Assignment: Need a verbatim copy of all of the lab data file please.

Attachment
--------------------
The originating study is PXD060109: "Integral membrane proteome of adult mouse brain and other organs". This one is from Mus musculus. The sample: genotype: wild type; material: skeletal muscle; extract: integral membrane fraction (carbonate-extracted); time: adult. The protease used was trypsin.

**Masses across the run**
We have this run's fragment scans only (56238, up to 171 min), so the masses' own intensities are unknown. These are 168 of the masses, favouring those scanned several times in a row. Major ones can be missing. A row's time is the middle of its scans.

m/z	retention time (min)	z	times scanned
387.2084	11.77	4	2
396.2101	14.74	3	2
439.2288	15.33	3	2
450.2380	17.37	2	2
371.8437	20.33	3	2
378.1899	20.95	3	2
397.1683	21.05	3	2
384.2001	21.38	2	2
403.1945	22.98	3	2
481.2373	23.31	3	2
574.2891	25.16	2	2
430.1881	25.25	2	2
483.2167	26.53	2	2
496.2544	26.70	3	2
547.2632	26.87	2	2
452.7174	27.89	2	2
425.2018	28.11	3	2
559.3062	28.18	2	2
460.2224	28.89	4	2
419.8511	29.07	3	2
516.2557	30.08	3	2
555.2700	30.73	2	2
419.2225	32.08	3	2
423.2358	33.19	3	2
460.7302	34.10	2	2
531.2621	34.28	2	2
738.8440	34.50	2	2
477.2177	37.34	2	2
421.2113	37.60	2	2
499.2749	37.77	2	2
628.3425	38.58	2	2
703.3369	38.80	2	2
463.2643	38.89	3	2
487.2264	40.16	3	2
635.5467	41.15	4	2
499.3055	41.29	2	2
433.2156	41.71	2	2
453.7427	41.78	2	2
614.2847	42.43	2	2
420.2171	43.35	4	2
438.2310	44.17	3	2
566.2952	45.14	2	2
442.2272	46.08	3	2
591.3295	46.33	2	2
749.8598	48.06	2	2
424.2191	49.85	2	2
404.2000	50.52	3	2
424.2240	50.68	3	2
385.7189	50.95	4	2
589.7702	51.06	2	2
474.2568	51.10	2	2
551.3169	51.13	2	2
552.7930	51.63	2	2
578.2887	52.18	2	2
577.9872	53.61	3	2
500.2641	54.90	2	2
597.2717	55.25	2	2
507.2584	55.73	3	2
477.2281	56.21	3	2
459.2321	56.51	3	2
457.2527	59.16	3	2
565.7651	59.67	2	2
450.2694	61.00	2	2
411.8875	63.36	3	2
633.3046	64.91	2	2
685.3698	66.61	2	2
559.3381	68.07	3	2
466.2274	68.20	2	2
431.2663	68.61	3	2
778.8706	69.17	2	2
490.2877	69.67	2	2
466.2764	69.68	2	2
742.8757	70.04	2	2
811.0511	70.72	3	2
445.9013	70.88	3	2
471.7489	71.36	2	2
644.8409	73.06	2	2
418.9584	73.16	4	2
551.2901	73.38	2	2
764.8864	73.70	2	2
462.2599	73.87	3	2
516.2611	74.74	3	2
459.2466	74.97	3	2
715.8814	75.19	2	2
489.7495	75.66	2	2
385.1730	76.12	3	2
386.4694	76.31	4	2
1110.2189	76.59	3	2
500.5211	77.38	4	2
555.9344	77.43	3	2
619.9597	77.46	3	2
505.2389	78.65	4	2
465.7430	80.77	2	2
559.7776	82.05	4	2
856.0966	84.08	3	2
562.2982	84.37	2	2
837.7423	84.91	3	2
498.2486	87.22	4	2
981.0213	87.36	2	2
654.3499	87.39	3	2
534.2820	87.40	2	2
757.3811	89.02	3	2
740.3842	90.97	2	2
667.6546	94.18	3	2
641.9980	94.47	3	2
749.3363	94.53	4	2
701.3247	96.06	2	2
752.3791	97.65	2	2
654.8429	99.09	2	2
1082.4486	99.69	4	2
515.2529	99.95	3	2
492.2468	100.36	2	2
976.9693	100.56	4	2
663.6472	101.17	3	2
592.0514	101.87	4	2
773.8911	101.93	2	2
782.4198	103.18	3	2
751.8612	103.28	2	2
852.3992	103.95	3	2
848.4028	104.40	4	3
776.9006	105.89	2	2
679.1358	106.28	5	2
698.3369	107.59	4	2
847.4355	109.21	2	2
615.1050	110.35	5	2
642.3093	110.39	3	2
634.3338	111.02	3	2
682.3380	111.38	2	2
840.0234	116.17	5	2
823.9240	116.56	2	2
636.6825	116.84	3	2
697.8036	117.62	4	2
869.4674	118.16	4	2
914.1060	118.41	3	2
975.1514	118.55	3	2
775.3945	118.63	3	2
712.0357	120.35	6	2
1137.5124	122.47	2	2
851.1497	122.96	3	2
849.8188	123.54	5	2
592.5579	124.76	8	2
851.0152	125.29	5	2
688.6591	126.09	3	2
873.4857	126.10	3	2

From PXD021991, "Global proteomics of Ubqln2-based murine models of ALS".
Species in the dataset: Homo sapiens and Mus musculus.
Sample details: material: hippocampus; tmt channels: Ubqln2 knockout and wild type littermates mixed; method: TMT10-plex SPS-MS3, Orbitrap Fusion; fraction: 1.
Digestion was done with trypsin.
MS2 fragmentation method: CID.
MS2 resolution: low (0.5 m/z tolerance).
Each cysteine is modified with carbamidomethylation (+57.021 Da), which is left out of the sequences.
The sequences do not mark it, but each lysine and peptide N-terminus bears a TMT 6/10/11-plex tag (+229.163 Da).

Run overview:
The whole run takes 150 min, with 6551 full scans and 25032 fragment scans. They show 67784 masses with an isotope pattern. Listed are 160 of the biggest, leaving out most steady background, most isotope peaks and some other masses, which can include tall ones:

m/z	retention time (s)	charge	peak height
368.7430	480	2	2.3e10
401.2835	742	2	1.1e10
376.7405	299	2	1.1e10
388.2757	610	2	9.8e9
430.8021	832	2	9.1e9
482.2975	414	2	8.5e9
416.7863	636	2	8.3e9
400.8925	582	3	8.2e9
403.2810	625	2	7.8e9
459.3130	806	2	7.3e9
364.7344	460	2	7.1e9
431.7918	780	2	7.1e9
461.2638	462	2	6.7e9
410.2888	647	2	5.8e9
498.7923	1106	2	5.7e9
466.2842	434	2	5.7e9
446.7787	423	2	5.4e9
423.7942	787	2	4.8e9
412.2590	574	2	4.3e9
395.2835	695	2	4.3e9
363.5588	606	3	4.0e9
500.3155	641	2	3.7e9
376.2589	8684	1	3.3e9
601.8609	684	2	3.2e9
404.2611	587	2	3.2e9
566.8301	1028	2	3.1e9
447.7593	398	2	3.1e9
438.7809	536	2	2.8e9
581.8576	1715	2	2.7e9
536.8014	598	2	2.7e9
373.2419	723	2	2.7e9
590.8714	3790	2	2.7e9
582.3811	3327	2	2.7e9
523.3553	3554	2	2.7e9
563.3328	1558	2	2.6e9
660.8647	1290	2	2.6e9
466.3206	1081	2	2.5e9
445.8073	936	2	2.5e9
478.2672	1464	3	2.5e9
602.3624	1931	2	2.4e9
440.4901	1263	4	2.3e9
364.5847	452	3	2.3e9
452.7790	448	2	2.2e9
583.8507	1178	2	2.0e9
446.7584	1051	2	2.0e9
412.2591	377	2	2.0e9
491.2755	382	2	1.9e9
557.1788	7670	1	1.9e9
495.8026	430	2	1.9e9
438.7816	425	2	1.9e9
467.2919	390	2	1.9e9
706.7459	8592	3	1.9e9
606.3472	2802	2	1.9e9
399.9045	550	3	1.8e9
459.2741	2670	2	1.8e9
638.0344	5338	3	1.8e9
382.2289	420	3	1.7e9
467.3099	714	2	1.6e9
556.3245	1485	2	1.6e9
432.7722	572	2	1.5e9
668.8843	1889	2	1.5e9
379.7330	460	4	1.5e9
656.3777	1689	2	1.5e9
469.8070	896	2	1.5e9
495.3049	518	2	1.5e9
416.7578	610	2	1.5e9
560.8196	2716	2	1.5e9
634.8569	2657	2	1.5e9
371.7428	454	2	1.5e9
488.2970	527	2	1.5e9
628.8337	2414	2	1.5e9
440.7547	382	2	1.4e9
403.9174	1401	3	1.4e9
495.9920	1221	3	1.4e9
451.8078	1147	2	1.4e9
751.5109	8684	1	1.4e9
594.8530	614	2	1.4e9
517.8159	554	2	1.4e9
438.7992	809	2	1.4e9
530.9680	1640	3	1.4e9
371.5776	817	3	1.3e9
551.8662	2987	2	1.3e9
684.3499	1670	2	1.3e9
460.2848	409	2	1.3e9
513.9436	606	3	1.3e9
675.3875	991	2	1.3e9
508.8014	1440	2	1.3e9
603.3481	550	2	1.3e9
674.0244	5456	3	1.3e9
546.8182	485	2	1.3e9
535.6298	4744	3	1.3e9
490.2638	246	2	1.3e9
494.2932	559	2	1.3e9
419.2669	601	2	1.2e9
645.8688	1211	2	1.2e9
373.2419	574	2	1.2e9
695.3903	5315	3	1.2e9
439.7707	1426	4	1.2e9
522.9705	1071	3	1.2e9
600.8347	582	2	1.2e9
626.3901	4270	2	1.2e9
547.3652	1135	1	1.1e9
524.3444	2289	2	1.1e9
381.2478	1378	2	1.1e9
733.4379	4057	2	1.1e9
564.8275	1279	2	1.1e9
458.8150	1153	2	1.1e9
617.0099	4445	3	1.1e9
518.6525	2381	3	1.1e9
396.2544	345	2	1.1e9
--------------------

The originating study is PXD060109: "Integral membrane proteome of adult mouse brain and other organs". This one is from Mus musculus. The sample: genotype: wild type; material: skeletal muscle; extract: integral membrane fraction (carbonate-extracted); time: adult. The protease used was trypsin.

**Masses across the run**
We have this run's fragment scans only (56238, up to 171 min), so the masses' own intensities are unknown. These are 168 of the masses, favouring those scanned several times in a row. Major ones can be missing. A row's time is the middle of its scans.

m/z	retention time (min)	z	times scanned
387.2084	11.77	4	2
396.2101	14.74	3	2
439.2288	15.33	3	2
450.2380	17.37	2	2
371.8437	20.33	3	2
378.1899	20.95	3	2
397.1683	21.05	3	2
384.2001	21.38	2	2
403.1945	22.98	3	2
481.2373	23.31	3	2
574.2891	25.16	2	2
430.1881	25.25	2	2
483.2167	26.53	2	2
496.2544	26.70	3	2
547.2632	26.87	2	2
452.7174	27.89	2	2
425.2018	28.11	3	2
559.3062	28.18	2	2
460.2224	28.89	4	2
419.8511	29.07	3	2
516.2557	30.08	3	2
555.2700	30.73	2	2
419.2225	32.08	3	2
423.2358	33.19	3	2
460.7302	34.10	2	2
531.2621	34.28	2	2
738.8440	34.50	2	2
477.2177	37.34	2	2
421.2113	37.60	2	2
499.2749	37.77	2	2
628.3425	38.58	2	2
703.3369	38.80	2	2
463.2643	38.89	3	2
487.2264	40.16	3	2
635.5467	41.15	4	2
499.3055	41.29	2	2
433.2156	41.71	2	2
453.7427	41.78	2	2
614.2847	42.43	2	2
420.2171	43.35	4	2
438.2310	44.17	3	2
566.2952	45.14	2	2
442.2272	46.08	3	2
591.3295	46.33	2	2
749.8598	48.06	2	2
424.2191	49.85	2	2
404.2000	50.52	3	2
424.2240	50.68	3	2
385.7189	50.95	4	2
589.7702	51.06	2	2
474.2568	51.10	2	2
551.3169	51.13	2	2
552.7930	51.63	2	2
578.2887	52.18	2	2
577.9872	53.61	3	2
500.2641	54.90	2	2
597.2717	55.25	2	2
507.2584	55.73	3	2
477.2281	56.21	3	2
459.2321	56.51	3	2
457.2527	59.16	3	2
565.7651	59.67	2	2
450.2694	61.00	2	2
411.8875	63.36	3	2
633.3046	64.91	2	2
685.3698	66.61	2	2
559.3381	68.07	3	2
466.2274	68.20	2	2
431.2663	68.61	3	2
778.8706	69.17	2	2
490.2877	69.67	2	2
466.2764	69.68	2	2
742.8757	70.04	2	2
811.0511	70.72	3	2
445.9013	70.88	3	2
471.7489	71.36	2	2
644.8409	73.06	2	2
418.9584	73.16	4	2
551.2901	73.38	2	2
764.8864	73.70	2	2
462.2599	73.87	3	2
516.2611	74.74	3	2
459.2466	74.97	3	2
715.8814	75.19	2	2
489.7495	75.66	2	2
385.1730	76.12	3	2
386.4694	76.31	4	2
1110.2189	76.59	3	2
500.5211	77.38	4	2
555.9344	77.43	3	2
619.9597	77.46	3	2
505.2389	78.65	4	2
465.7430	80.77	2	2
559.7776	82.05	4	2
856.0966	84.08	3	2
562.2982	84.37	2	2
837.7423	84.91	3	2
498.2486	87.22	4	2
981.0213	87.36	2	2
654.3499	87.39	3	2
534.2820	87.40	2	2
757.3811	89.02	3	2
740.3842	90.97	2	2
667.6546	94.18	3	2
641.9980	94.47	3	2
749.3363	94.53	4	2
701.3247	96.06	2	2
752.3791	97.65	2	2
654.8429	99.09	2	2
1082.4486	99.69	4	2
515.2529	99.95	3	2
492.2468	100.36	2	2
976.9693	100.56	4	2
663.6472	101.17	3	2
592.0514	101.87	4	2
773.8911	101.93	2	2
782.4198	103.18	3	2
751.8612	103.28	2	2
852.3992	103.95	3	2
848.4028	104.40	4	3
776.9006	105.89	2	2
679.1358	106.28	5	2
698.3369	107.59	4	2
847.4355	109.21	2	2
615.1050	110.35	5	2
642.3093	110.39	3	2
634.3338	111.02	3	2
682.3380	111.38	2	2
840.0234	116.17	5	2
823.9240	116.56	2	2
636.6825	116.84	3	2
697.8036	117.62	4	2
869.4674	118.16	4	2
914.1060	118.41	3	2
975.1514	118.55	3	2
775.3945	118.63	3	2
712.0357	120.35	6	2
1137.5124	122.47	2	2
851.1497	122.96	3	2
849.8188	123.54	5	2
592.5579	124.76	8	2
851.0152	125.29	5	2
688.6591	126.09	3	2
873.4857	126.10	3	2

From PXD021991, "Global proteomics of Ubqln2-based murine models of ALS".
Species in the dataset: Homo sapiens and Mus musculus.
Sample details: material: hippocampus; tmt channels: Ubqln2 knockout and wild type littermates mixed; method: TMT10-plex SPS-MS3, Orbitrap Fusion; fraction: 1.
Digestion was done with trypsin.
MS2 fragmentation method: CID.
MS2 resolution: low (0.5 m/z tolerance).
Each cysteine is modified with carbamidomethylation (+57.021 Da), which is left out of the sequences.
The sequences do not mark it, but each lysine and peptide N-terminus bears a TMT 6/10/11-plex tag (+229.163 Da).

Run overview:
The whole run takes 150 min, with 6551 full scans and 25032 fragment scans. They show 67784 masses with an isotope pattern. Listed are 160 of the biggest, leaving out most steady background, most isotope peaks and some other masses, which can include tall ones:

m/z	retention time (s)	charge	peak height
368.7430	480	2	2.3e10
401.2835	742	2	1.1e10
376.7405	299	2	1.1e10
388.2757	610	2	9.8e9
430.8021	832	2	9.1e9
482.2975	414	2	8.5e9
416.7863	636	2	8.3e9
400.8925	582	3	8.2e9
403.2810	625	2	7.8e9
459.3130	806	2	7.3e9
364.7344	460	2	7.1e9
431.7918	780	2	7.1e9
461.2638	462	2	6.7e9
410.2888	647	2	5.8e9
498.7923	1106	2	5.7e9
466.2842	434	2	5.7e9
446.7787	423	2	5.4e9
423.7942	787	2	4.8e9
412.2590	574	2	4.3e9
395.2835	695	2	4.3e9
363.5588	606	3	4.0e9
500.3155	641	2	3.7e9
376.2589	8684	1	3.3e9
601.8609	684	2	3.2e9
404.2611	587	2	3.2e9
566.8301	1028	2	3.1e9
447.7593	398	2	3.1e9
438.7809	536	2	2.8e9
581.8576	1715	2	2.7e9
536.8014	598	2	2.7e9
373.2419	723	2	2.7e9
590.8714	3790	2	2.7e9
582.3811	3327	2	2.7e9
523.3553	3554	2	2.7e9
563.3328	1558	2	2.6e9
660.8647	1290	2	2.6e9
466.3206	1081	2	2.5e9
445.8073	936	2	2.5e9
478.2672	1464	3	2.5e9
602.3624	1931	2	2.4e9
440.4901	1263	4	2.3e9
364.5847	452	3	2.3e9
452.7790	448	2	2.2e9
583.8507	1178	2	2.0e9
446.7584	1051	2	2.0e9
412.2591	377	2	2.0e9
491.2755	382	2	1.9e9
557.1788	7670	1	1.9e9
495.8026	430	2	1.9e9
438.7816	425	2	1.9e9
467.2919	390	2	1.9e9
706.7459	8592	3	1.9e9
606.3472	2802	2	1.9e9
399.9045	550	3	1.8e9
459.2741	2670	2	1.8e9
638.0344	5338	3	1.8e9
382.2289	420	3	1.7e9
467.3099	714	2	1.6e9
556.3245	1485	2	1.6e9
432.7722	572	2	1.5e9
668.8843	1889	2	1.5e9
379.7330	460	4	1.5e9
656.3777	1689	2	1.5e9
469.8070	896	2	1.5e9
495.3049	518	2	1.5e9
416.7578	610	2	1.5e9
560.8196	2716	2	1.5e9
634.8569	2657	2	1.5e9
371.7428	454	2	1.5e9
488.2970	527	2	1.5e9
628.8337	2414	2	1.5e9
440.7547	382	2	1.4e9
403.9174	1401	3	1.4e9
495.9920	1221	3	1.4e9
451.8078	1147	2	1.4e9
751.5109	8684	1	1.4e9
594.8530	614	2	1.4e9
517.8159	554	2	1.4e9
438.7992	809	2	1.4e9
530.9680	1640	3	1.4e9
371.5776	817	3	1.3e9
551.8662	2987	2	1.3e9
684.3499	1670	2	1.3e9
460.2848	409	2	1.3e9
513.9436	606	3	1.3e9
675.3875	991	2	1.3e9
508.8014	1440	2	1.3e9
603.3481	550	2	1.3e9
674.0244	5456	3	1.3e9
546.8182	485	2	1.3e9
535.6298	4744	3	1.3e9
490.2638	246	2	1.3e9
494.2932	559	2	1.3e9
419.2669	601	2	1.2e9
645.8688	1211	2	1.2e9
373.2419	574	2	1.2e9
695.3903	5315	3	1.2e9
439.7707	1426	4	1.2e9
522.9705	1071	3	1.2e9
600.8347	582	2	1.2e9
626.3901	4270	2	1.2e9
547.3652	1135	1	1.1e9
524.3444	2289	2	1.1e9
381.2478	1378	2	1.1e9
733.4379	4057	2	1.1e9
564.8275	1279	2	1.1e9
458.8150	1153	2	1.1e9
617.0099	4445	3	1.1e9
518.6525	2381	3	1.1e9
396.2544	345	2	1.1e9